As reported earlier by Kotaku and Forbes, video game industry titans Riot, Blizzard, and Twitch have begun to collaborate to fight “cyber bullying” and “toxic behavior”. Many others in the industry are likely to follow their lead and deal with players in an equivalent manner.
Some players have complained that the “report toxic behavior” button is being abused and taken advantage by spiteful players. Once a player is reported a week to two-week ban is usually enacted. The biggest complaint players have with this system is that there is no clear definition on what defines “toxic behavior”. Hypothetically, nearly any comment could be considered “toxic behavior”.
It is not all bad however. As per Forbes, the “report toxic behavior” button has seemed to reduce incidents of abuse in in-game chats by 17%.
Blizzard has upped the ante however, and not just toxic behavior in in-game chats are subject to review. As per now YouTube videos and forum posts which can identify players by their usernames are being reviewed. If a player is deemed “toxic” even outside the game, it may lead to a ban.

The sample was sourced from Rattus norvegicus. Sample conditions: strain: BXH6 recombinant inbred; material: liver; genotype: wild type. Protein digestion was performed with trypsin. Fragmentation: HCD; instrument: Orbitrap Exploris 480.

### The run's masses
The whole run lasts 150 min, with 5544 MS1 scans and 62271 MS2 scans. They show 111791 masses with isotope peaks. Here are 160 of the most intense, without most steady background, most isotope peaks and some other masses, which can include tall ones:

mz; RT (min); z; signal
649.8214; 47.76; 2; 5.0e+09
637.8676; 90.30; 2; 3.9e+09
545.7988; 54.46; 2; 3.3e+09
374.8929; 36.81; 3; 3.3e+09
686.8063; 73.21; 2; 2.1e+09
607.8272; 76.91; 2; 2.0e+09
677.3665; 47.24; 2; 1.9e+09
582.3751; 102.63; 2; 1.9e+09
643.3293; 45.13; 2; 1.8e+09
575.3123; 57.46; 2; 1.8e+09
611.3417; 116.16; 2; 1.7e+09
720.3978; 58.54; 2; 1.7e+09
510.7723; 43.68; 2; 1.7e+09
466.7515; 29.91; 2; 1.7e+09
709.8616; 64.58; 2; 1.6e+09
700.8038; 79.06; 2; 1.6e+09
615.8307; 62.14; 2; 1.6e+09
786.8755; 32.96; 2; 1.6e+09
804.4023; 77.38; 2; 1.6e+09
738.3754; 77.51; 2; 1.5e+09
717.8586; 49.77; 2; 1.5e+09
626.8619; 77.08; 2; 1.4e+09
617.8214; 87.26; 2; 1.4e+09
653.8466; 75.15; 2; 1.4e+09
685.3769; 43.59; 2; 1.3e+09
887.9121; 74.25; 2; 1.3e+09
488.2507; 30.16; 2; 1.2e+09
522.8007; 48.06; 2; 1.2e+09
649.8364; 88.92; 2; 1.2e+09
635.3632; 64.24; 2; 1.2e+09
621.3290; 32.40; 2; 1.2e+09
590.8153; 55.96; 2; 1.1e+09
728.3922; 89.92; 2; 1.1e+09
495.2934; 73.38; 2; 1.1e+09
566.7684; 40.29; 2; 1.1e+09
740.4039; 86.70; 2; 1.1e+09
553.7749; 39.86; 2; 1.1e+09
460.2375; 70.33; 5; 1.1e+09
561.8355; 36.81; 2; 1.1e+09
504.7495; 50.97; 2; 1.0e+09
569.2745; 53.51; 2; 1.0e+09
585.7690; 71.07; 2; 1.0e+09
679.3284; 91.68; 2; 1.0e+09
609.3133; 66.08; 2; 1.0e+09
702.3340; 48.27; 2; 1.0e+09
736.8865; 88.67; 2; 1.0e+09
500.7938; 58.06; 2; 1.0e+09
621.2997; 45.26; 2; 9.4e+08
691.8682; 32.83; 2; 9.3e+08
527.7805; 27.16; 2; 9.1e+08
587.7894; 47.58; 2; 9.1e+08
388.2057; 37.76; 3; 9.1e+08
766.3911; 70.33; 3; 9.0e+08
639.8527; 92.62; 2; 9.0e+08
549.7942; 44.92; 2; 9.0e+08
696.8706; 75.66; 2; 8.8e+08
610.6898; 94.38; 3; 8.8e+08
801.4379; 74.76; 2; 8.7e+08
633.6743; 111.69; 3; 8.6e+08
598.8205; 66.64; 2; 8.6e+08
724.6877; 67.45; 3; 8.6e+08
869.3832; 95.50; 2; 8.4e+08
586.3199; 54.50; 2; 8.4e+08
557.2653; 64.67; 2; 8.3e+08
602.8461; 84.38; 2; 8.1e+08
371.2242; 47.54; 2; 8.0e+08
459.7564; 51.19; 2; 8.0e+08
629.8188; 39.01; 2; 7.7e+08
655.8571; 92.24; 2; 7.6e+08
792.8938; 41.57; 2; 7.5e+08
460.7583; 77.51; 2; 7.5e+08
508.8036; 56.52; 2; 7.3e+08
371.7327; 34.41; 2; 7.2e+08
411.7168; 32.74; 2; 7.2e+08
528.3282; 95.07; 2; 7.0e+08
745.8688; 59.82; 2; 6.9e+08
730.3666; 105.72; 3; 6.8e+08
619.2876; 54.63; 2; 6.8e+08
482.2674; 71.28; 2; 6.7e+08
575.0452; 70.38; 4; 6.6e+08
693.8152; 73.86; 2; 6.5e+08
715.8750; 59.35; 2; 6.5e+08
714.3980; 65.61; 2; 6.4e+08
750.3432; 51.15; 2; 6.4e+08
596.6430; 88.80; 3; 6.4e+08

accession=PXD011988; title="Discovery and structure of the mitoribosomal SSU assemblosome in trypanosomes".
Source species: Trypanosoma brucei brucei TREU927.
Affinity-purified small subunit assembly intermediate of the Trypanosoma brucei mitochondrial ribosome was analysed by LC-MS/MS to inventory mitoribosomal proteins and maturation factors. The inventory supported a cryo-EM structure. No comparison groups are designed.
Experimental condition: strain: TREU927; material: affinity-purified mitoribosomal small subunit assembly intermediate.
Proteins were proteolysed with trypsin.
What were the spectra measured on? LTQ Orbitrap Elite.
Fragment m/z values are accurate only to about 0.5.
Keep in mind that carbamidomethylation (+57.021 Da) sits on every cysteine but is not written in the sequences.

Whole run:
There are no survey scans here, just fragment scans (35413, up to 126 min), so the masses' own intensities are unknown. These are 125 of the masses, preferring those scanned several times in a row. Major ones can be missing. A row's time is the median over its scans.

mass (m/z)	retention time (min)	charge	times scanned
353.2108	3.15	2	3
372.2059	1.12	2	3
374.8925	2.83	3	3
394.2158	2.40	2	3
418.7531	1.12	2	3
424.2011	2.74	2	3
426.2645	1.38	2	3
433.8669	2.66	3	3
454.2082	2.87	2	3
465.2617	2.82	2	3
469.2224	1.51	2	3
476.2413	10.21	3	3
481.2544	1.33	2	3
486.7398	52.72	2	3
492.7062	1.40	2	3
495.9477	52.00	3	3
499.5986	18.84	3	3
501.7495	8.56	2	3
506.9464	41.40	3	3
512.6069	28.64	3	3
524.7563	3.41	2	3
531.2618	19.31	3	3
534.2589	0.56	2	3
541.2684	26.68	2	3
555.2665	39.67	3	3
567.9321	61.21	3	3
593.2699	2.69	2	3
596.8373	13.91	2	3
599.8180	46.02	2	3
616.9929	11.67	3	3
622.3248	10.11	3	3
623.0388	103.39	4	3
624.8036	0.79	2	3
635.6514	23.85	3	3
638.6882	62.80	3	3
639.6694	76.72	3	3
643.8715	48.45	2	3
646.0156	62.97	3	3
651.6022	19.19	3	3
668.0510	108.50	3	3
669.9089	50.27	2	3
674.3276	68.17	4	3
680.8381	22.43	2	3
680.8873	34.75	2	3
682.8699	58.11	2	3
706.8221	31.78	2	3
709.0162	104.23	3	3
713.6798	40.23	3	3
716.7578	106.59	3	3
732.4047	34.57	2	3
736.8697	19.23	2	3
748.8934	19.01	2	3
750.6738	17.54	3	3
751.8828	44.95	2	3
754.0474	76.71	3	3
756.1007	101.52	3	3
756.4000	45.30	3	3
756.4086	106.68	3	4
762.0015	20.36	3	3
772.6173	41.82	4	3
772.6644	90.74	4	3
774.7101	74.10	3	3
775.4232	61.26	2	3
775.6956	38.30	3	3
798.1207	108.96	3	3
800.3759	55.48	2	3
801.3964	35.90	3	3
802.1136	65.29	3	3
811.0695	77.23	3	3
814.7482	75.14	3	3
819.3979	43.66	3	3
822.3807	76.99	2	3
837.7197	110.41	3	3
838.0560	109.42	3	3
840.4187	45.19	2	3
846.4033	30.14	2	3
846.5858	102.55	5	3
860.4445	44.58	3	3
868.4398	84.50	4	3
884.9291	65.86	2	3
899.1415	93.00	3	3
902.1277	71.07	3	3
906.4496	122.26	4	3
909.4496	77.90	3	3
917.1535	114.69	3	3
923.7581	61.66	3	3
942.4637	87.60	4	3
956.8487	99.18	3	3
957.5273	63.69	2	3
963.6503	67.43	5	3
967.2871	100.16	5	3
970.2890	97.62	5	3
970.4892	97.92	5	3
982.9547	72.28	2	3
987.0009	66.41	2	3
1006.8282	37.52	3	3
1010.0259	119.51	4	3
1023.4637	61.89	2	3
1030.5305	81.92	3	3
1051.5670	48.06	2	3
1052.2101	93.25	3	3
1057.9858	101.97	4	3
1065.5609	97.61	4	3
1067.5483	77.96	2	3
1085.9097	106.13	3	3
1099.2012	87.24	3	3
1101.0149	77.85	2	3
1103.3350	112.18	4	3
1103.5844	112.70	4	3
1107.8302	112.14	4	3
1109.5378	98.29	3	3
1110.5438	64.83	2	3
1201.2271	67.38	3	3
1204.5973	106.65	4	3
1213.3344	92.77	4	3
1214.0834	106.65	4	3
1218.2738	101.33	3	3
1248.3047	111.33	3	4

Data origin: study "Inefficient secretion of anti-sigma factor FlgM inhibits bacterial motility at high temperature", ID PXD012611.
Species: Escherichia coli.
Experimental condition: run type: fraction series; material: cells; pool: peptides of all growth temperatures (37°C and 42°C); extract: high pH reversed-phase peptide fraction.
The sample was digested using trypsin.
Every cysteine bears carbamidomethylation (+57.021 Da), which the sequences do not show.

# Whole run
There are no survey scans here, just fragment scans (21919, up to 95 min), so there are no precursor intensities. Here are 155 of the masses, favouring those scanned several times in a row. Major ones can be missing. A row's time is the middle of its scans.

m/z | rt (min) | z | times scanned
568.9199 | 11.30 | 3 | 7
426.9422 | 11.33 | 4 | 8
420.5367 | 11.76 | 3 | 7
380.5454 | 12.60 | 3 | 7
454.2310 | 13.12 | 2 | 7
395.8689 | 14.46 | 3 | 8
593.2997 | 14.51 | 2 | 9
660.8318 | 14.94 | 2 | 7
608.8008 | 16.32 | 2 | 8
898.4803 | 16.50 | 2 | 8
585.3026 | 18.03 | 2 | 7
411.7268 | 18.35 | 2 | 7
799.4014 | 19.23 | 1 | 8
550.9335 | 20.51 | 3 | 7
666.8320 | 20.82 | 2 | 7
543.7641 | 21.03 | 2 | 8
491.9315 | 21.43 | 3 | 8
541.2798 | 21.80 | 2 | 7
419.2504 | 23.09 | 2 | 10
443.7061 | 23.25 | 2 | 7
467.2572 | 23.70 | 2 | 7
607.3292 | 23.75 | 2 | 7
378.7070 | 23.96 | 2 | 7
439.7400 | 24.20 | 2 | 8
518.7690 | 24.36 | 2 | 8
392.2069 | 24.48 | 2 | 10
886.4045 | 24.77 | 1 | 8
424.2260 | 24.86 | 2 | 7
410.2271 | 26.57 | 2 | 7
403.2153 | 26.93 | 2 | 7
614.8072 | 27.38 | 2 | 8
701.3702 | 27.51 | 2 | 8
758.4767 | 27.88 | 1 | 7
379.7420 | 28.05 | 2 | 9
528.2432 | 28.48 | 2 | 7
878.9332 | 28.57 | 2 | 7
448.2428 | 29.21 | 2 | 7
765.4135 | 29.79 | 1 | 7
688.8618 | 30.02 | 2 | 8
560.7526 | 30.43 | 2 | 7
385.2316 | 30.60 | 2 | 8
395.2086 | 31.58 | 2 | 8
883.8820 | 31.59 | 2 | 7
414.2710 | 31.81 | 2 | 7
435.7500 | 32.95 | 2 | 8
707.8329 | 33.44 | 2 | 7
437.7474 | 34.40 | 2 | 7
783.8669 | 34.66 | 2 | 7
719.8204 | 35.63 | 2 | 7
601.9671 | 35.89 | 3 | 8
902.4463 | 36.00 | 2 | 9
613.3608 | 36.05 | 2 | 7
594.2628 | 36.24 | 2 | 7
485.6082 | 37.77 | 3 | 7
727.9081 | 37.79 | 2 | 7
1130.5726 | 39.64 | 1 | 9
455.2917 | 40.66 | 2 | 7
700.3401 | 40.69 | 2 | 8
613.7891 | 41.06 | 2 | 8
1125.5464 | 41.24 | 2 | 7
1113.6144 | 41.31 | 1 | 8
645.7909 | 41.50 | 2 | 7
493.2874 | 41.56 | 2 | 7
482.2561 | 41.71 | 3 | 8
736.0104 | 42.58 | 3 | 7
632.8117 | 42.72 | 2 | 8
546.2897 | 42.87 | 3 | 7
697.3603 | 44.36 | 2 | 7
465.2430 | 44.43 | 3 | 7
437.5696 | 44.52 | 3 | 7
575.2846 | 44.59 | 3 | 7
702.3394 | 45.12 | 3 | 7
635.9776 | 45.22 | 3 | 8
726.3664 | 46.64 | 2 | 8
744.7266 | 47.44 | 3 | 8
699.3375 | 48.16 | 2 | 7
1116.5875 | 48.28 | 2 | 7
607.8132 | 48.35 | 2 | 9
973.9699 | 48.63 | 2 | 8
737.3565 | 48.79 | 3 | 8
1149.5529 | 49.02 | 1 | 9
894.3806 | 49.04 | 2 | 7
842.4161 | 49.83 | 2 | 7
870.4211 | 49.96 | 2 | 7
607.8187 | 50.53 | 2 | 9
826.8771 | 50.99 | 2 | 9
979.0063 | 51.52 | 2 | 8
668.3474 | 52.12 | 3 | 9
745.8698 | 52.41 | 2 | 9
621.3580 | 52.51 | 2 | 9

Many Players are upset with the Orwellian actions of Blizzard and have claimed that policies such as this hinder a game’s “fun factor”. Some Players have claimed to have been banned for very vague instances such as arguing with teammates over character selection in Blizzard’s Overwatch.
One League of Legends player claimed to get “perma-banned” for typing “gg ez” at the end of a match. “gg ez” is internet lingo for “good game, easy”.
It is likely that in decentralized & Blockchain based games of the future, no bans will be able to take place. This is due to the nature of such technology. This would remove the excess of power large companies such as Blizzard have.
Companies that will follow Blizzard’s excessive policing could possibly face a consumer rebellion in the future. Consumer rebellions happened in the past and have deeply impacted the sales of EA’s Battlefront II just a few months ago, which we have covered earlier. One can hope that these companies will dial down on what is considered offensive until decentralized games become more mainstream.